I really love the prints and paintings of folks perusing the folios in print shops. Daumier, who made a lot key-15-new-24696of his professional career
selling prints, must have seen these folks regularly. He needed them. They where one of his major clientele. At times he makes fun of some for their snooty or dandified attitudes. A few look like terribly disengaged shoppers, as though they just don’t see anything they like at all. Others, he really captures their rapt attention or curiosity. Whatever he thinks of the individuals depicted amongst the displays and racks of prints, they almost always seem very human. I suspect Daumier was too.

Well there is a new show of Daumier’s work that has just opened at Royal Academy in London. Apparently there are some art works that have not been seen outside of private collections in almost 200 years. If you would like a little more info about that show, I suggest taking a look at the blog listed below.

http://jollygoodnews.wordpress.com/2013/10/23/royal-academy-gives-daumier-first-british-show-in-50-years

If, on the other hand, you can’t make it to London and you want to see the most notorious print by Daumier you don’t have to go that far. A wonderful example of Daumier’s Rue Transnonain (1934) is on display at the Metropolitan Museum of Art in NYC.

Drawing, more than process. Honestly.

October 20, 2013

For-Scythian Suite, detail #1

For-Scythian/Forsythian Suite, detail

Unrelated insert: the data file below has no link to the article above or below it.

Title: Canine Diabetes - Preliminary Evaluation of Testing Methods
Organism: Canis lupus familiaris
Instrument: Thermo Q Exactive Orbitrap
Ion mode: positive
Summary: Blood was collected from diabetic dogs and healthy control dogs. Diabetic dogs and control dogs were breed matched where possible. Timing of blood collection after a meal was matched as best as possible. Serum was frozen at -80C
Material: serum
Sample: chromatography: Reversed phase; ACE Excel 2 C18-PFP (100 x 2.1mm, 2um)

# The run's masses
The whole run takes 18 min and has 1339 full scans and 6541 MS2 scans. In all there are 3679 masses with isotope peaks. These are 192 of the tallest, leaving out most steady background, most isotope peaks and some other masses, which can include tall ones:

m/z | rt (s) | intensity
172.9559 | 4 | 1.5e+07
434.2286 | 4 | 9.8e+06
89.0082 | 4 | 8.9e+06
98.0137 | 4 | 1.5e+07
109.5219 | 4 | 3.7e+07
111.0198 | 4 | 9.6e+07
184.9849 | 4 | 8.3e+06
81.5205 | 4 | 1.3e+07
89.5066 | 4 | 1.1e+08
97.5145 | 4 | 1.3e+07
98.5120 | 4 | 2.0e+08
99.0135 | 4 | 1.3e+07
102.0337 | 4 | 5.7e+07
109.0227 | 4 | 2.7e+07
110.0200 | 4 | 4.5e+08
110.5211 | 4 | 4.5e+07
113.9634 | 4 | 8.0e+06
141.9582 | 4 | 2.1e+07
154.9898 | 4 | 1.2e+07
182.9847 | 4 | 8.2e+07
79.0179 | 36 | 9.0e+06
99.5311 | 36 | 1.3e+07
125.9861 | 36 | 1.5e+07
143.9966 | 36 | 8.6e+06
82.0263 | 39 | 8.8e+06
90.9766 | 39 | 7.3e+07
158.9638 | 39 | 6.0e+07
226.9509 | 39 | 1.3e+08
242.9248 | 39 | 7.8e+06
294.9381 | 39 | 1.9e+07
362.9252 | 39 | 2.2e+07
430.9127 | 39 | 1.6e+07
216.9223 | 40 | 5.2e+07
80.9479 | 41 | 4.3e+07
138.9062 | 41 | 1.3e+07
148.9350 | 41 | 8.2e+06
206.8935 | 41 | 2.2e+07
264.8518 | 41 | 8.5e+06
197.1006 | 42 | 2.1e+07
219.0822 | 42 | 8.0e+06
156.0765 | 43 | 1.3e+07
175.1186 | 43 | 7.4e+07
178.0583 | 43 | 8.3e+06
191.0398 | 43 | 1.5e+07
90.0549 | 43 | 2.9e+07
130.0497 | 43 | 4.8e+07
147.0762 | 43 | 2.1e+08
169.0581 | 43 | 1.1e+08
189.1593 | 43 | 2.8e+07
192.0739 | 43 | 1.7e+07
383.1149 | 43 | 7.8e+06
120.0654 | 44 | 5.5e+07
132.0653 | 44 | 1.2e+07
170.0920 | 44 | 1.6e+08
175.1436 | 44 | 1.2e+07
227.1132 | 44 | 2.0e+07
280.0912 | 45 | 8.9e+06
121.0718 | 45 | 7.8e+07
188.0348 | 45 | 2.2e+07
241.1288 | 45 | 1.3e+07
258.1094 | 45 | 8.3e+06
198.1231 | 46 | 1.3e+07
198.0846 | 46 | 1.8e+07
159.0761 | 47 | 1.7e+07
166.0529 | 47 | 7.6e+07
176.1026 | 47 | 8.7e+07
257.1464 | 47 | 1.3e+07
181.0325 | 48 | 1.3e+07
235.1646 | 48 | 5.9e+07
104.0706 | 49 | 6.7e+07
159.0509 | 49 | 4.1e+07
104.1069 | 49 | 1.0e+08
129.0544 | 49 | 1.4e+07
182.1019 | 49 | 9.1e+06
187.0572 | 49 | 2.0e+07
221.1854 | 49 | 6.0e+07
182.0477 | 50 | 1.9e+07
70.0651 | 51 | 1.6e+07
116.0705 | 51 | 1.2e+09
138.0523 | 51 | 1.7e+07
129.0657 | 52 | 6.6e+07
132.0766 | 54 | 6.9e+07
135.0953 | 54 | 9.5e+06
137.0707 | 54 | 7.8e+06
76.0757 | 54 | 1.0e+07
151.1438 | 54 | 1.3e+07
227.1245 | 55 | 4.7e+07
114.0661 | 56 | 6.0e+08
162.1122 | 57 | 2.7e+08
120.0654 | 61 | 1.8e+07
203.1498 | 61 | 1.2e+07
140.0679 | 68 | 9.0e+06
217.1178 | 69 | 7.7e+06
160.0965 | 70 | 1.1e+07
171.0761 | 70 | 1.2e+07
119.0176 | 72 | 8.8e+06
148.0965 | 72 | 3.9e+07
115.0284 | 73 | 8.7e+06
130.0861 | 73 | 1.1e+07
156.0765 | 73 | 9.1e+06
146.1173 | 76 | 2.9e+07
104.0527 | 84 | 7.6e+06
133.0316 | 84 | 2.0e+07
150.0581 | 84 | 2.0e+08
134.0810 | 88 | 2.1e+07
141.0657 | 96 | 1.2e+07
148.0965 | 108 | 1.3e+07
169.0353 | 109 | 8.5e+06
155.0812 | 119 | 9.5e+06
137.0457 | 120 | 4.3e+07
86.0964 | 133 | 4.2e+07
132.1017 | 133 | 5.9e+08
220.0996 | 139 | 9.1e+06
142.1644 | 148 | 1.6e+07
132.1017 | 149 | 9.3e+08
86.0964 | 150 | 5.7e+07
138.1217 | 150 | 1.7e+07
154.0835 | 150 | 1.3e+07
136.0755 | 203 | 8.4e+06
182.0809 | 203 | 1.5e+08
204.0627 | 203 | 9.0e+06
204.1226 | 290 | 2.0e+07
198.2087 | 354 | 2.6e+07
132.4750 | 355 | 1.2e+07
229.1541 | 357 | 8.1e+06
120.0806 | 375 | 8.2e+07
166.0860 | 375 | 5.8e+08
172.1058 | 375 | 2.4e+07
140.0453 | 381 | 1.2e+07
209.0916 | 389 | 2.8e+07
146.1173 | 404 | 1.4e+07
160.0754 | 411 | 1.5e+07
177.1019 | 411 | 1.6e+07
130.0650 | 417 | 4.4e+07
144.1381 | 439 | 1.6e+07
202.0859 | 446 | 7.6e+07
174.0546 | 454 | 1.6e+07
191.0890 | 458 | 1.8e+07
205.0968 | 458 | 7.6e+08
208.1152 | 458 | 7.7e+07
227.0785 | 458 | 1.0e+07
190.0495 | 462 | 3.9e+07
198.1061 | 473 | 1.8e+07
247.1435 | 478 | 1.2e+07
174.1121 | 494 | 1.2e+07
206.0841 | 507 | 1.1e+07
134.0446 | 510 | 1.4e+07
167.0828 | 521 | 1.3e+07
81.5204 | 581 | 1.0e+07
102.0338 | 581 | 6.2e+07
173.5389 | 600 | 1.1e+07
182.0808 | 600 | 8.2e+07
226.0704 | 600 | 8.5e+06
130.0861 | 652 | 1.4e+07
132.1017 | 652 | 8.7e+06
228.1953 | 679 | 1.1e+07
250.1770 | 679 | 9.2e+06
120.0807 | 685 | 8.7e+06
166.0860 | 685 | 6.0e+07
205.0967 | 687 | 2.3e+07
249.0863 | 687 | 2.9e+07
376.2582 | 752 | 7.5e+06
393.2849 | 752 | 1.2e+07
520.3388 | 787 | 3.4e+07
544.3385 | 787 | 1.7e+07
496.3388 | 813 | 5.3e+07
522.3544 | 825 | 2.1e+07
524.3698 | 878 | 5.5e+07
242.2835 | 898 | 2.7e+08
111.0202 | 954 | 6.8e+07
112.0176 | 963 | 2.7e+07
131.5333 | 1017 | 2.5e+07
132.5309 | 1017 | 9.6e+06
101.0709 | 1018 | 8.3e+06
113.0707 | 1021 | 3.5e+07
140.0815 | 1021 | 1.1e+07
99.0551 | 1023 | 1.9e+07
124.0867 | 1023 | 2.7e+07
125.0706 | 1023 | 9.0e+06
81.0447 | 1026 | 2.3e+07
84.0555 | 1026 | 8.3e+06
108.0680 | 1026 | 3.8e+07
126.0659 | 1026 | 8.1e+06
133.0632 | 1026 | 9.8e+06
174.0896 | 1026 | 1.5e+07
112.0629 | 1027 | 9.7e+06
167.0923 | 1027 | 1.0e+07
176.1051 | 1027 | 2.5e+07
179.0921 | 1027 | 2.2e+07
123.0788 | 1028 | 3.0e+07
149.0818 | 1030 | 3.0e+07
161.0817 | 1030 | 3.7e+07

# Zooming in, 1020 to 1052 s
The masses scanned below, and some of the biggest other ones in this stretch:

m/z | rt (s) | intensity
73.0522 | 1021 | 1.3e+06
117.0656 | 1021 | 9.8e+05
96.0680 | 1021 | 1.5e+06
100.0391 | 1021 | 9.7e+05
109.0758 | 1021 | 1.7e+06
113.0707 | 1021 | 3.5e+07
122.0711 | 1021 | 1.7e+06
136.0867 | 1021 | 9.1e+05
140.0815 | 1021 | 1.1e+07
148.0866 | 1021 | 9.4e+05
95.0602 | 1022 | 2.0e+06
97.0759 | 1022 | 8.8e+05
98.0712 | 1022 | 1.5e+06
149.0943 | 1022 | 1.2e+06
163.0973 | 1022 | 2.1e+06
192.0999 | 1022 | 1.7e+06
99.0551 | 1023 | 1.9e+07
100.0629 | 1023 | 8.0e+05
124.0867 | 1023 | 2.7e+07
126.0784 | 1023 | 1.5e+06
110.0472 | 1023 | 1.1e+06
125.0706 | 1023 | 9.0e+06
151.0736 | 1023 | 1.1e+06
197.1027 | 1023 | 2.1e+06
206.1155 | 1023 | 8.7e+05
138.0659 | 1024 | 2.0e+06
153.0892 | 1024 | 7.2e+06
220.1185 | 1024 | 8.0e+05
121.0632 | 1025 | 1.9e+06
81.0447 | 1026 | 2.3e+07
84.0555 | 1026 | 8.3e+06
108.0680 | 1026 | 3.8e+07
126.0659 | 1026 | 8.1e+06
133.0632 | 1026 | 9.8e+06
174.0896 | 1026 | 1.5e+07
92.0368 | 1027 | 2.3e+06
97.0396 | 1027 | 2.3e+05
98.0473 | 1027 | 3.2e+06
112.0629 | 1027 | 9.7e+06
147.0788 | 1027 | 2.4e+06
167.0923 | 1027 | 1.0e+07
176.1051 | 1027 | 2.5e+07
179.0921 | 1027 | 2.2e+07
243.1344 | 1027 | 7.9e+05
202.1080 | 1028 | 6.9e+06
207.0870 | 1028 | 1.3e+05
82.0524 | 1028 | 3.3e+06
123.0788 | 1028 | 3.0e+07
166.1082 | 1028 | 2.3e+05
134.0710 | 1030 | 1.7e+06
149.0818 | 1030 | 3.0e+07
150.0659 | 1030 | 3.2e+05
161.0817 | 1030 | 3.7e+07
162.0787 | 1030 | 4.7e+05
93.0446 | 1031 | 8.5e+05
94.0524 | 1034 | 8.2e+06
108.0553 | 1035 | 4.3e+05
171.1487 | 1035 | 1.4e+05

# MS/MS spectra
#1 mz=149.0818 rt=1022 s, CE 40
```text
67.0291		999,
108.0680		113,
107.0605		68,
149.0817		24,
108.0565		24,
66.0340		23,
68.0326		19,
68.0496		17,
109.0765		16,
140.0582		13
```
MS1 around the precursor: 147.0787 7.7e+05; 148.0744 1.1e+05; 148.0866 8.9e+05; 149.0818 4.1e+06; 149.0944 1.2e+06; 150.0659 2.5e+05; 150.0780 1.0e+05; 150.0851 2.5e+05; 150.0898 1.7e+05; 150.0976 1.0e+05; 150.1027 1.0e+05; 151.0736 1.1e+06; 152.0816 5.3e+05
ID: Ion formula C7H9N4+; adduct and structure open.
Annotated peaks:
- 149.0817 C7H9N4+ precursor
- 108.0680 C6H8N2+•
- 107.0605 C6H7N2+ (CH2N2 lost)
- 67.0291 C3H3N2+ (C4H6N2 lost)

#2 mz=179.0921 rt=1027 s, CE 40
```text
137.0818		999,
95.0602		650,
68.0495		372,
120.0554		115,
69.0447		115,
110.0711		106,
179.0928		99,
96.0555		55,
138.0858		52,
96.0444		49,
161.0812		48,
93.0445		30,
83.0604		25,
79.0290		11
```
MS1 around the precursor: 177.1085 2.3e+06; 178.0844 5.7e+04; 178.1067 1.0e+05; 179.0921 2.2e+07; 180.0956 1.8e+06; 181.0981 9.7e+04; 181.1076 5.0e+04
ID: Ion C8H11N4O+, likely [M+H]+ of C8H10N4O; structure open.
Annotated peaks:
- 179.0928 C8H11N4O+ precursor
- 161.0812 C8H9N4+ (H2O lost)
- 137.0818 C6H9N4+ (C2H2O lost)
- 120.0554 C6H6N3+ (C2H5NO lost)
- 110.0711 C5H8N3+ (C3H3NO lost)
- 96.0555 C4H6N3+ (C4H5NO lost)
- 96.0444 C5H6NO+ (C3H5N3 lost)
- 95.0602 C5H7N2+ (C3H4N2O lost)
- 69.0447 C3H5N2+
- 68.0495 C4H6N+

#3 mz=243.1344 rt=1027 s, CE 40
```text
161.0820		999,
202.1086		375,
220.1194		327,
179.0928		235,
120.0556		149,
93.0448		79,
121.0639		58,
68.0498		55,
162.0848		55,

Last time I wrote about the process of drawing.

I wrote especially about my process; what I assume echoes many others studio practice. But I didn’t even mention content.

When I teach, students always want to talk about content. When I am showing my work, I always get questions about content: “Why did you choose that subject?” or “What moved you to work with that image?” Even my fellow artists almost always ask a “What’s up with that?” kind of question.

For years, I didn’t answer that question well. If at all.

I could have been to young and naive, to unsure of myself to have anything to say. Maybe I really didn’t think that I should even talk about subject matter back then. Perhaps I was playing out the mid-20th C. art world game of being above the idea of image and subject. It certainly never came up much when I was studying in college during the mid to late 70s. I have heard a lot of artists, then and since, say that art should speak for itself … that they shouldn’t have to explain anything. When I returned for further study during the late 80’s, folks wouldn’t quit talking about content. But they were abuzz with deconstructing meaning, not talking directly about content or subject matter.

Formalist and Post-Modernist strategies are quite exciting; I enjoy discussing and using both. I also value direct, straightforward discourse, heartfelt honesty. Years and years ago, a director at a community art center/arts council called not being willing to explain my work in ordinary terms a form of snobbery. Intellectual snobbery and arrogance to be precise. (Guilty as charged Sally!)

Well, about ten years ago, I started this series of large drawings. The subject matter is, frankly, probably the most important part of the whole series. The subject is not just the process. It is not just the design. The subject incorporates all that … as well as the images in the pieces … AND the alignment of the images that I am bringing together.

I have come to title this series “natural FAMILY history.” It is comprised of images from nature, signs and symbols taken from weather, history, science, and culture, as well as totemic and/or visually recognizable representations of my extended family members. The drawings, combining/aligning such diverse … maybe even disparate … images into complex but approachable compositions … are about the convergence of personal history and natural history.